Danielle Schutz was one of only 60 kids in the US and Canada who were invited to the recent National Braille Challenge in Los Angeles, California.  
Danielle attends Syracuse Dunbar Avoca Middle School, and she goes part-time to the Nebraska Center for the Education of Children who are Blind or Visually Impaired in Nebraska City to learn braille.
Danielle has not always had impaired vision.  
Her mom, Roxanne Schutz said, “We first discovered her eye problems in 1st grade when the health van came to school and indicated that we should have her eyes checked.
So, I took her to an optometrist. They prescribed her glasses, and she did okay with them.  That summer she played softball.  
After getting hit in the head twice with a ball that she never saw (and she went from hitting everything the year before to not being able to meet the ball at all), we took her to an opthamologist who discovered that there was something else going on and he sent her to a specialist.”
There were many tests over the next several months.  The process was very scary for Danielle and her family.  She has peripheral vision, but not central vision.
 Colors also appear differently than they do to most people- a unique form of colorblindness.  For now, her vision has stabilized.  They still do not have an official name for her disease, but it is a recessively genetic trait that she had at birth.  It just didn’t show up until she was seven years old.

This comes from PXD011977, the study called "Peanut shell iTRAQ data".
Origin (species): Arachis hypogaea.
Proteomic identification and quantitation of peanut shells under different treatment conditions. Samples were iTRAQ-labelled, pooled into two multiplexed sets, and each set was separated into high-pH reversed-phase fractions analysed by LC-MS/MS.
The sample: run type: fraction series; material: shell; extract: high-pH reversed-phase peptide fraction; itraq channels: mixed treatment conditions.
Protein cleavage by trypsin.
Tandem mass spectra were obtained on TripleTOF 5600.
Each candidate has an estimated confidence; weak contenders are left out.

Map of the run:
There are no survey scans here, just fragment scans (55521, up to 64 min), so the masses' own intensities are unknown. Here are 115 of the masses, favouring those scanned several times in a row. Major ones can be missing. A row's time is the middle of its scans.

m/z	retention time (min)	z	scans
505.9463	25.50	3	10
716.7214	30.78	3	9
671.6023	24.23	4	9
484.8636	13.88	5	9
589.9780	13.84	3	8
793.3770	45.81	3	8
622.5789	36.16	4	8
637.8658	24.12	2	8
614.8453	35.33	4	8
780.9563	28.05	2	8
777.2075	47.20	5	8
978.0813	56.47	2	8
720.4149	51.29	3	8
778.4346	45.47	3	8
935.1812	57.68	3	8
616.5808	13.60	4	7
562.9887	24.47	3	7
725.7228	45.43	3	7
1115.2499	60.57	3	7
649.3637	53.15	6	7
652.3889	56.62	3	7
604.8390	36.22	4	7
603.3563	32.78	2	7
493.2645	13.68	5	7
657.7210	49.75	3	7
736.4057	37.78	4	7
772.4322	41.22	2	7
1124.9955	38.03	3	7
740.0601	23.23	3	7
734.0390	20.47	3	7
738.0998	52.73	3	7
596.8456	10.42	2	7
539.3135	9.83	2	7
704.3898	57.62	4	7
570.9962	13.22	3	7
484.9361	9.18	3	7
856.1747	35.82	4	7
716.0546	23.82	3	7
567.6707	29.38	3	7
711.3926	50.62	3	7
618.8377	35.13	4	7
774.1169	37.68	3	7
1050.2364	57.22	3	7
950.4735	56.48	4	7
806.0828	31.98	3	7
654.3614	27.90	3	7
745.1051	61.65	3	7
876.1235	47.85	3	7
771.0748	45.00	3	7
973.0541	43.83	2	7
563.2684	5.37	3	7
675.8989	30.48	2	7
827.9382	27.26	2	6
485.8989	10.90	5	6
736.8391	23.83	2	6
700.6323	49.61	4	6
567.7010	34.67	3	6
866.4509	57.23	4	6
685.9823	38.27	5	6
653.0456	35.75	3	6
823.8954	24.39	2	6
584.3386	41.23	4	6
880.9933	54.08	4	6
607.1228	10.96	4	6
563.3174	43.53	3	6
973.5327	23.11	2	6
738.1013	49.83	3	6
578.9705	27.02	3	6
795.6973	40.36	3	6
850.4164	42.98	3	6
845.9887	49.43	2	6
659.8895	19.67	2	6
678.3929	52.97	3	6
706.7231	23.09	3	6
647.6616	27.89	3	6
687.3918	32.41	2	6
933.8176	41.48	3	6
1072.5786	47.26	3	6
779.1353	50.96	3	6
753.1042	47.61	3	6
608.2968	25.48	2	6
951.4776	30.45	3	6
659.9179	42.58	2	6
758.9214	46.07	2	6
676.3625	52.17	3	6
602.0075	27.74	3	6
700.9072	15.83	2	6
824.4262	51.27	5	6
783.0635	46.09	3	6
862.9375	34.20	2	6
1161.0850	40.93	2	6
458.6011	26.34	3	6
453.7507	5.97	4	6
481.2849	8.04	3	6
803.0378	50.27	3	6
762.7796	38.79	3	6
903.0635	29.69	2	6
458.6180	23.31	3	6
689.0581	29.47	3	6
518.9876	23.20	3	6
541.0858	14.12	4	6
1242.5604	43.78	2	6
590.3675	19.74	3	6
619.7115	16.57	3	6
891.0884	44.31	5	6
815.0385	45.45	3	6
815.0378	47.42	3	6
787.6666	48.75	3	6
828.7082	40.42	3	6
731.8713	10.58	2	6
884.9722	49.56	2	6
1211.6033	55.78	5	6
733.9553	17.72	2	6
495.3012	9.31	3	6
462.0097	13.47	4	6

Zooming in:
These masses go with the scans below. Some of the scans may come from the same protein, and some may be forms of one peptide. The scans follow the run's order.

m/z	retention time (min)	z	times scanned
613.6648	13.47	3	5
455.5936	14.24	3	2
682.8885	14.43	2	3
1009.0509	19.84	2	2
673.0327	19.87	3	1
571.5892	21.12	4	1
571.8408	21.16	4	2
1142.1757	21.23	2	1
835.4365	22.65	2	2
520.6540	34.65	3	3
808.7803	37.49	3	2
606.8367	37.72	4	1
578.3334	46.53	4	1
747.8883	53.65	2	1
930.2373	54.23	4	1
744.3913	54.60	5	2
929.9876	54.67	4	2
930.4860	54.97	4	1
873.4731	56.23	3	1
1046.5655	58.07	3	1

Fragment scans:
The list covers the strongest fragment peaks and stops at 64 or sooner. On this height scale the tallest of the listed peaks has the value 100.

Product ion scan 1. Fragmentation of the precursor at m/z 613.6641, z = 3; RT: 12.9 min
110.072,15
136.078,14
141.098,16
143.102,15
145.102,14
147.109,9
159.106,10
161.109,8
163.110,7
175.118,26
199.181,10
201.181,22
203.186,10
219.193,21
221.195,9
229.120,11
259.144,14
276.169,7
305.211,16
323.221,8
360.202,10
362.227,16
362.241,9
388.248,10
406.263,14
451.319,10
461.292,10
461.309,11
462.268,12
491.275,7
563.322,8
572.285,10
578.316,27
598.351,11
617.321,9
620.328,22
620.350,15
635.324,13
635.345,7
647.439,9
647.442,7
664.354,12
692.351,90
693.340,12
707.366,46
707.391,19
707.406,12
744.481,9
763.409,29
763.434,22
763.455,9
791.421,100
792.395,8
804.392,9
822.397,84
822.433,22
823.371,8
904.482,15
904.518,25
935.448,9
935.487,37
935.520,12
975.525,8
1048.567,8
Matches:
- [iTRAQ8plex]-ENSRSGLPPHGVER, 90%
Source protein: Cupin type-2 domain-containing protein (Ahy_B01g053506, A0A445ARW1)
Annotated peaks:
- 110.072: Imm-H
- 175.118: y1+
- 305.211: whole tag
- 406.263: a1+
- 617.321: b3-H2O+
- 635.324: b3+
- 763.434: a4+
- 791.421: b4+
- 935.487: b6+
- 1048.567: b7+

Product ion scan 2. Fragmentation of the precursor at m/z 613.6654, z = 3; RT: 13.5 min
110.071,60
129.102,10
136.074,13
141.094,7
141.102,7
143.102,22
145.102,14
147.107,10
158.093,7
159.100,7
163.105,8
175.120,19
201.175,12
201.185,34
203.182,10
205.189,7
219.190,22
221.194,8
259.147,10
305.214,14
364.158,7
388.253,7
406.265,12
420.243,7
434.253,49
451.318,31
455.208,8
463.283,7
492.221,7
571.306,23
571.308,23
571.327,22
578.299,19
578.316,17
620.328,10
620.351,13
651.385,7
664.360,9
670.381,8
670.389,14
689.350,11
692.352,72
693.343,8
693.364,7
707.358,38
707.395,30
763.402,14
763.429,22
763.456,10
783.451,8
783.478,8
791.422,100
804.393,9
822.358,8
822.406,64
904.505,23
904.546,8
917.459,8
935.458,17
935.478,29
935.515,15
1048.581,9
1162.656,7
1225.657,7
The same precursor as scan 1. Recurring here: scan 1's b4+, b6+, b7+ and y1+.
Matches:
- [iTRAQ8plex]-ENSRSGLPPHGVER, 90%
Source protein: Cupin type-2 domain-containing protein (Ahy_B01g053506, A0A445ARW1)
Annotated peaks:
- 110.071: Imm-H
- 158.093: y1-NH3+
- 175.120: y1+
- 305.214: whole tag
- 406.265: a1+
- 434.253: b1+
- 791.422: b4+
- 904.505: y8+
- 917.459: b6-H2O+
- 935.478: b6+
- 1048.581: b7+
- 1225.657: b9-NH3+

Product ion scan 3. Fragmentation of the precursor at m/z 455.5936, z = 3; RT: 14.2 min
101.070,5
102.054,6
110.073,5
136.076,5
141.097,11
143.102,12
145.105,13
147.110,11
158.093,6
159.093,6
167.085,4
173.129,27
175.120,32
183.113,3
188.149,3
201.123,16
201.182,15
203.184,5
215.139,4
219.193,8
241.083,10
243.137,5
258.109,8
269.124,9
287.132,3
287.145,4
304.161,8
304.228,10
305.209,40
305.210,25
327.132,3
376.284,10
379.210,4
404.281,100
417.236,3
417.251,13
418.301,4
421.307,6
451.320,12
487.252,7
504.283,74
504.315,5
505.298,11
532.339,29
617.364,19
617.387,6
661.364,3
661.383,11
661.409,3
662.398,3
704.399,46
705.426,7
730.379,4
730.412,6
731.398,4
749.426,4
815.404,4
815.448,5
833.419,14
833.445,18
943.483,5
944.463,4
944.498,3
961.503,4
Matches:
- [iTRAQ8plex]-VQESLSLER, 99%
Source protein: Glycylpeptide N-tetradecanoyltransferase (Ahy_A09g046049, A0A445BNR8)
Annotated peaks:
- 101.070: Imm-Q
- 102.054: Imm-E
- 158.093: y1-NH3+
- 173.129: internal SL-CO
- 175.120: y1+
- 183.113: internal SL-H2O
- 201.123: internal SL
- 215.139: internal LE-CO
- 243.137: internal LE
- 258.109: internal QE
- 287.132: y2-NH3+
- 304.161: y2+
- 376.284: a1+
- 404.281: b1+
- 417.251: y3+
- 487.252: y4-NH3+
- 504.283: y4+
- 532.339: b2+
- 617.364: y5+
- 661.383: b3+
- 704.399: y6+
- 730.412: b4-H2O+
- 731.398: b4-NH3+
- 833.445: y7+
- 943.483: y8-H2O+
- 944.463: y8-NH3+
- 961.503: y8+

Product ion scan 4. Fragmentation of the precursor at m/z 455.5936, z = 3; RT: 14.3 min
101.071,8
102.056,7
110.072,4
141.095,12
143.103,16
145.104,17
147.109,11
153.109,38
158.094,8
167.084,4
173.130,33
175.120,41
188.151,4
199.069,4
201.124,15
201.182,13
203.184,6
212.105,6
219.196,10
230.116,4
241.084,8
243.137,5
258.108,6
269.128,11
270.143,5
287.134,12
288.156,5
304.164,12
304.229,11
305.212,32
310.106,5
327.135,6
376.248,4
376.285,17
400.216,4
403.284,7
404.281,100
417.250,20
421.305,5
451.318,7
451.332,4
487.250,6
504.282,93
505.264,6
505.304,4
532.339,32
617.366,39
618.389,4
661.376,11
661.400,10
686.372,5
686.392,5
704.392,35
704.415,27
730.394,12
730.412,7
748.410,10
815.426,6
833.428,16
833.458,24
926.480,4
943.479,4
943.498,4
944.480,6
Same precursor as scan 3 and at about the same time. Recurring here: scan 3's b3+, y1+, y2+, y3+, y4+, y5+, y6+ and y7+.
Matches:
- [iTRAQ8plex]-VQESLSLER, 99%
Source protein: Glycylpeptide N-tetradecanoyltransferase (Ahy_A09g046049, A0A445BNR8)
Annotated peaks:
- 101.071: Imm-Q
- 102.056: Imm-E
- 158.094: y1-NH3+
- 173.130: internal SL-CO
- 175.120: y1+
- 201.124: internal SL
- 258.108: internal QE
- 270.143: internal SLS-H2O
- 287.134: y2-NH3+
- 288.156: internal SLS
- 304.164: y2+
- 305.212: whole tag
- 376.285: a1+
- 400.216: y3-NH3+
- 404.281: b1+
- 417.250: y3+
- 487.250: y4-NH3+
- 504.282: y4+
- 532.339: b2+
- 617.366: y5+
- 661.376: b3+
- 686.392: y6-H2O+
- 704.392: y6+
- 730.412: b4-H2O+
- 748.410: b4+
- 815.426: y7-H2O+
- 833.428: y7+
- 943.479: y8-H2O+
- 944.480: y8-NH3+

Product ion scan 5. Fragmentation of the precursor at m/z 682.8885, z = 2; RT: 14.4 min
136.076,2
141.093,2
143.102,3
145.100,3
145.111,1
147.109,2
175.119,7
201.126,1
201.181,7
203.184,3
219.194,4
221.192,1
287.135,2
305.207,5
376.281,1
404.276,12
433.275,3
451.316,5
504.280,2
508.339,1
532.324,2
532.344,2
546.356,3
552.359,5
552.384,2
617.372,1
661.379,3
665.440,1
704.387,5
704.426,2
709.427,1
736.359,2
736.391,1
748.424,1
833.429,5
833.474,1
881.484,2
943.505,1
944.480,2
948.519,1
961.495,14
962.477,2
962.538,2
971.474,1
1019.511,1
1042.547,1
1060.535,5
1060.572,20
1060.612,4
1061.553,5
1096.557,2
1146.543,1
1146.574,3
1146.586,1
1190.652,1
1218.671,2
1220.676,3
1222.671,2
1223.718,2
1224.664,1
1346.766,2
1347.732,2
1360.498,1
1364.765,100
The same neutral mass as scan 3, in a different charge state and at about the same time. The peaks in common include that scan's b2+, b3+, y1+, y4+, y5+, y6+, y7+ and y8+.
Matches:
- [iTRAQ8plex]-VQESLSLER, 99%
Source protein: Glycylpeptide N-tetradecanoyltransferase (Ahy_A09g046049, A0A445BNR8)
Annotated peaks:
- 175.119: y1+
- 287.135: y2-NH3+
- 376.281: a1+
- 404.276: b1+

Her mom, Roxanne, said, “She started out using a CCTV or magnifier and learned keyboarding, but after her eyesight got worse it was decided that she needed to start learning braille in third grade.  She took onto it so well that she placed first in the regional competition her first year.  She has been amazing us ever since!”
In order to qualify for the contest at the National Braille Institute, Danielle took a Regional test to assess her skill.  She has taken the test for the last three years, and this year she scored high enough that she was invited to participate at the national level.  In total, 1,065 students from 41 states and four Canadian provinces participated in the regional challenges to determine the top 60 finalists advancing to the national challenge.
Danielle and her family traveled to California where she took tests to evaluate her skills in braille.  
The finalists were tested on speed and accuracy, reading comprehension, proofreading, and charts & graphs.  She said the hardest test was on speed and accuracy.
There were 12 finalists in her age group, and she was one of only two first-timers at the National Braille Challenge.  Though she did not place in the contest, Danielle had a great experience.
The awards ceremony was held at the Universal Hilton Hotel.  She said, “I liked when they announced the winners.  The show was cool, and they had a red carpet.”  Scott Innes, the voice of Scooby Doo, co-hosted the event with Atticus Shaffer, most well-known for his role as Brick on “The Middle.” Danielle was very excited that they were there and signed autographs for the students.
Danielle and her family were able to spend some time at Universal City walking through the shops together.  She will be in seventh grade this fall, and is really happy that this was a part of her summer.  Of the whole weekend, Danielle said, “It was a cool experience.  I thought it was really fun!”